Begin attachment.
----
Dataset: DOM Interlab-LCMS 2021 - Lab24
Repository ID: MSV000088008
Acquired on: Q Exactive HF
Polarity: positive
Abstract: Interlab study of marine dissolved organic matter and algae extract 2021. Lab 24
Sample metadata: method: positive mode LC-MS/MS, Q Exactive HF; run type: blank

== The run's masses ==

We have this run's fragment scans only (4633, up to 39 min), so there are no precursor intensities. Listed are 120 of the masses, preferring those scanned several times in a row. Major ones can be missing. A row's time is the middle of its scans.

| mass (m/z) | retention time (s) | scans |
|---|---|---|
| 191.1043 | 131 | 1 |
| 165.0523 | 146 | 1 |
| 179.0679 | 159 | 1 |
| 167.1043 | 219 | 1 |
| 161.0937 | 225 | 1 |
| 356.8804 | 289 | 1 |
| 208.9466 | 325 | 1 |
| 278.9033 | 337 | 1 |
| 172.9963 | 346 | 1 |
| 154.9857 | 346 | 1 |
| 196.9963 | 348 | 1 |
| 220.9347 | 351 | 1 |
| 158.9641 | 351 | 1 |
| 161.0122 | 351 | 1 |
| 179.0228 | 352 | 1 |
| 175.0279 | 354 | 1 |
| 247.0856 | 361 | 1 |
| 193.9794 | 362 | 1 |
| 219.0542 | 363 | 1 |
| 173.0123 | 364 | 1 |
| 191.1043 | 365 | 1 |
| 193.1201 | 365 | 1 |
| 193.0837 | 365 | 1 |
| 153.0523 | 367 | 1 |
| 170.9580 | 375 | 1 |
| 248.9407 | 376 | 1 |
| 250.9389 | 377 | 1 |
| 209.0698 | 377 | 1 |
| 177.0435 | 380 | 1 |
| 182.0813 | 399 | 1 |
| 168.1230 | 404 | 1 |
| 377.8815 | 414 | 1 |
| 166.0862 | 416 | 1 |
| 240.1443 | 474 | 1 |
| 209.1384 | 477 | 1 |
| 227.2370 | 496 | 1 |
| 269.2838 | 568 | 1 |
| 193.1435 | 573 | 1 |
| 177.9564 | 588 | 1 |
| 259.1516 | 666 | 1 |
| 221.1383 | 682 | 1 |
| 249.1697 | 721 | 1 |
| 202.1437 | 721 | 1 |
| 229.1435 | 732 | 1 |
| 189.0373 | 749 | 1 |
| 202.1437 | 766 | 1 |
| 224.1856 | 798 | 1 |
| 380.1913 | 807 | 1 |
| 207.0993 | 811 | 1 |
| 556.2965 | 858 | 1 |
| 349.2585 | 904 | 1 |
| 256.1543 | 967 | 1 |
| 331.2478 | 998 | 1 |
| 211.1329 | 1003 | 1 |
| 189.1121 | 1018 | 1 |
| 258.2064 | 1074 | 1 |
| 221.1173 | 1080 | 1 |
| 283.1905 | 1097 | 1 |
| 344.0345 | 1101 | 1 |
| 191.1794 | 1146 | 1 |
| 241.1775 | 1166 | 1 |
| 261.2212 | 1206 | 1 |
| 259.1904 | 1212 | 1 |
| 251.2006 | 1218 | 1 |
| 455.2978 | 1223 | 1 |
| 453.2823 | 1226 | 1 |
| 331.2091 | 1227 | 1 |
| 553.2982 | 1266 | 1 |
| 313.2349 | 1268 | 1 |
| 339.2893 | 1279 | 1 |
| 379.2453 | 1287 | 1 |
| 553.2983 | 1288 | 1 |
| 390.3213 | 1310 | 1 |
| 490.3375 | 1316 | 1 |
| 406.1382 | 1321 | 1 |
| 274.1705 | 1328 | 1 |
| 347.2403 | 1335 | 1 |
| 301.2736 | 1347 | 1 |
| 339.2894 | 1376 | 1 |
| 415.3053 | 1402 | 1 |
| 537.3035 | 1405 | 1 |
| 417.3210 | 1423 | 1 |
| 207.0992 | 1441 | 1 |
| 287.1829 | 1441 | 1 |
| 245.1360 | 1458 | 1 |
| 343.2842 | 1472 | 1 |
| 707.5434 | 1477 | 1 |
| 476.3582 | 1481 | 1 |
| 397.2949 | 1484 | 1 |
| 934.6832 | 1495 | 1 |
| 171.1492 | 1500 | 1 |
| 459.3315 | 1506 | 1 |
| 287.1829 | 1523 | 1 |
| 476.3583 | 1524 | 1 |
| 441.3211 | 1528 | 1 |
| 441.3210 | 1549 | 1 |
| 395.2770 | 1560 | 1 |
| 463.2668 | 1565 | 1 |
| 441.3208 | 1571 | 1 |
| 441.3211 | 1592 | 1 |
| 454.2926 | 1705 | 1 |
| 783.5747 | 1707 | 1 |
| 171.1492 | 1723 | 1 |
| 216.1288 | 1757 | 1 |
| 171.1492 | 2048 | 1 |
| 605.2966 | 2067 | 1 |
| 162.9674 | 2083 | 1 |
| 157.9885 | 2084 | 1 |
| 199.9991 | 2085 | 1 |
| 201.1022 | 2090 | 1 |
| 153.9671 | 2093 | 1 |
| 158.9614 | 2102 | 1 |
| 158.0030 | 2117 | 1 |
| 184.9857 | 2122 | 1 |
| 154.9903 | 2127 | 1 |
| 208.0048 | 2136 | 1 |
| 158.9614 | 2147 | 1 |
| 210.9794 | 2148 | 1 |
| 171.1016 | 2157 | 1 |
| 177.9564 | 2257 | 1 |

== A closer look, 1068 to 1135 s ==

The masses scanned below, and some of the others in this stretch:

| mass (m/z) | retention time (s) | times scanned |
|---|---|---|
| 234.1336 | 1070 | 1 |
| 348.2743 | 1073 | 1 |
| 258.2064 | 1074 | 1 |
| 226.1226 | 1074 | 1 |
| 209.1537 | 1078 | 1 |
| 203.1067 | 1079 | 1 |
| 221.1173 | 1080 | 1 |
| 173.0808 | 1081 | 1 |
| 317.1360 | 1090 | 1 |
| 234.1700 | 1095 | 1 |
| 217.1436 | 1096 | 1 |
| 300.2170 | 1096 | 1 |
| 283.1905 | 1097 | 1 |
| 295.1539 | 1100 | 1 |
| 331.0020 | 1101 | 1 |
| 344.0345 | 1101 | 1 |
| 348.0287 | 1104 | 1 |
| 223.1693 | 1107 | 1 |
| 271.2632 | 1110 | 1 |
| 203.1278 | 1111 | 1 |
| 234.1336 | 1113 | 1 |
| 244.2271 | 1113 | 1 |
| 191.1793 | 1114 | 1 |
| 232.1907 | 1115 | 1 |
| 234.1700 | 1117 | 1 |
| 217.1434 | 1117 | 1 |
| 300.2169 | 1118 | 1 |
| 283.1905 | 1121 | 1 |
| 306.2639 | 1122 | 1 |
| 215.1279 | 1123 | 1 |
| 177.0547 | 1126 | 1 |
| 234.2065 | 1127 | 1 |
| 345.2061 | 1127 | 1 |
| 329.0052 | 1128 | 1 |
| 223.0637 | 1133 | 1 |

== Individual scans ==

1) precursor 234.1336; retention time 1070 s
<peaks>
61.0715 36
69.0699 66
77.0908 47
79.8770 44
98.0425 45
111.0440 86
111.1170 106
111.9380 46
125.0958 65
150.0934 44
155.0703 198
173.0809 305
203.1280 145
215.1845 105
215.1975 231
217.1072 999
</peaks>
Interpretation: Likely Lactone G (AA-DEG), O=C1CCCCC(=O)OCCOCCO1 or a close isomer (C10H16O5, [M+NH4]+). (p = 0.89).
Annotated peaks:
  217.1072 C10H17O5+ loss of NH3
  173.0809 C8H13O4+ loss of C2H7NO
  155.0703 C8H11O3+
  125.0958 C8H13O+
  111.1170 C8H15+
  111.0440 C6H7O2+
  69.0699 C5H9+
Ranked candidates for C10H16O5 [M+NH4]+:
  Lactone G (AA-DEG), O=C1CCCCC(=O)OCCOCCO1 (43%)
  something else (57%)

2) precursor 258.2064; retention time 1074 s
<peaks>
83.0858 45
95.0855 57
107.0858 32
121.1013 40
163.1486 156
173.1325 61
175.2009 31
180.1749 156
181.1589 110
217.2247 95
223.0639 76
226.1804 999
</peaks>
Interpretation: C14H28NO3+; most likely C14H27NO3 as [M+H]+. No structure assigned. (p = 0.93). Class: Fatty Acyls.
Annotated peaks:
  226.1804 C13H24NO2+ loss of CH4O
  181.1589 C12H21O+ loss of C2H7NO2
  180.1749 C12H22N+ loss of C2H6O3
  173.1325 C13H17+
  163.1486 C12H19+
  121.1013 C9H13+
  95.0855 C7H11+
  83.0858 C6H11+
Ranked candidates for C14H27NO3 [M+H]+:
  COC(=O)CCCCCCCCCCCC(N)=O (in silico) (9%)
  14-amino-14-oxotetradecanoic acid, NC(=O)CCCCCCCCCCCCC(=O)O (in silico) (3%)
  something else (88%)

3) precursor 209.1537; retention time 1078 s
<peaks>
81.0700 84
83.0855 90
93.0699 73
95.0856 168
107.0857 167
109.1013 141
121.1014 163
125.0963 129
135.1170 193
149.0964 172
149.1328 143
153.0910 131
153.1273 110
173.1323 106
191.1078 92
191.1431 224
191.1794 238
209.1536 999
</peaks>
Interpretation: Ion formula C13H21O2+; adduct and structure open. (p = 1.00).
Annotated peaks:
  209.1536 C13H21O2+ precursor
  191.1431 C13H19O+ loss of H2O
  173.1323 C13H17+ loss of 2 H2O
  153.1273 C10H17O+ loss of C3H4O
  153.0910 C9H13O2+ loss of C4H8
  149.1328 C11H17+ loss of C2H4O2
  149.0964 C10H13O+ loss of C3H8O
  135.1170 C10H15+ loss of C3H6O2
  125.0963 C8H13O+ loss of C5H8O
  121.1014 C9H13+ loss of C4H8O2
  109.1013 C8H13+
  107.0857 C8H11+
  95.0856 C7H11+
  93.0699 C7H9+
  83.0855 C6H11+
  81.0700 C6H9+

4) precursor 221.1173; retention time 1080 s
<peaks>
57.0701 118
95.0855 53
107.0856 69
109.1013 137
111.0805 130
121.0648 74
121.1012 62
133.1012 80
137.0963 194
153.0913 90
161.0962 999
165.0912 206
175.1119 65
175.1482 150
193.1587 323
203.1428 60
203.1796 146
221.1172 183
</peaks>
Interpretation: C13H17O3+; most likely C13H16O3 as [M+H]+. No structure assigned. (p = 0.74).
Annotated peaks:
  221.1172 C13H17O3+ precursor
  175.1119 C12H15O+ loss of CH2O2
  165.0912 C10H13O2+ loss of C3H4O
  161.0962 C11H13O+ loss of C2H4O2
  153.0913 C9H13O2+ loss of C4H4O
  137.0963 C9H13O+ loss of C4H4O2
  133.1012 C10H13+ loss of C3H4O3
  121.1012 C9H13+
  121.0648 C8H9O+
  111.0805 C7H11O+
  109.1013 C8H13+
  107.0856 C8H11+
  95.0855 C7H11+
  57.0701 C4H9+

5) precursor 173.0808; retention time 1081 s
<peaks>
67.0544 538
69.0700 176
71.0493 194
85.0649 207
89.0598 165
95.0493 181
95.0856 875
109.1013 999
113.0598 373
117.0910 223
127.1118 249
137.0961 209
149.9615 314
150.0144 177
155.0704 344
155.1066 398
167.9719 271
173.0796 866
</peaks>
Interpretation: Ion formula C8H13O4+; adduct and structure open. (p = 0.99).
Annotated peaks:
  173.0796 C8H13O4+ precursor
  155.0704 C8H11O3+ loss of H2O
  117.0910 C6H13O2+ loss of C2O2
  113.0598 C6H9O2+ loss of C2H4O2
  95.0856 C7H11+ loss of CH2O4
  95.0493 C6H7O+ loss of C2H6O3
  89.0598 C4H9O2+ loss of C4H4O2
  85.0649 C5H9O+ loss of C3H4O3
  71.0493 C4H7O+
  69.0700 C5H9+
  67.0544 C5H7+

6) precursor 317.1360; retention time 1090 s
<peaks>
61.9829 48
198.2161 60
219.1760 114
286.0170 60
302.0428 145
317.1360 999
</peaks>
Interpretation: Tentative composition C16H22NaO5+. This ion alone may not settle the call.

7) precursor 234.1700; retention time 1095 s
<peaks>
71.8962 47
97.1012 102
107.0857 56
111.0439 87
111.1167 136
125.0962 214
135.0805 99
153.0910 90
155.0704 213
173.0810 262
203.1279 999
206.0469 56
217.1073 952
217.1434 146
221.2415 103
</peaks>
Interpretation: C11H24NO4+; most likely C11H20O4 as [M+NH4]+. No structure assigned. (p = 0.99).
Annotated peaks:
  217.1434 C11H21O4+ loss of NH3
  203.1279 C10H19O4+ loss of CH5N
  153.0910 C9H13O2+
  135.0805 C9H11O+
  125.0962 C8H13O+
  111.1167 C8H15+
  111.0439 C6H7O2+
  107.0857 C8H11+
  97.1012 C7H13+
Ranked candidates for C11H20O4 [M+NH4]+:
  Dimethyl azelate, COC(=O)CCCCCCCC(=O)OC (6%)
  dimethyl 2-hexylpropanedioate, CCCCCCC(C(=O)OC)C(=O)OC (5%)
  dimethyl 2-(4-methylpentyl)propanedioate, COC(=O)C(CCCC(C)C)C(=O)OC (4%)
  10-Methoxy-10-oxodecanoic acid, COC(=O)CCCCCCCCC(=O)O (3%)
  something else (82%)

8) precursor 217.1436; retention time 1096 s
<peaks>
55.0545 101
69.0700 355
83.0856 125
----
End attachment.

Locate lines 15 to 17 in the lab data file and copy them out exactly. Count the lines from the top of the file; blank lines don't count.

| 161.0937 | 225 | 1 |
| 356.8804 | 289 | 1 |
| 208.9466 | 325 | 1 |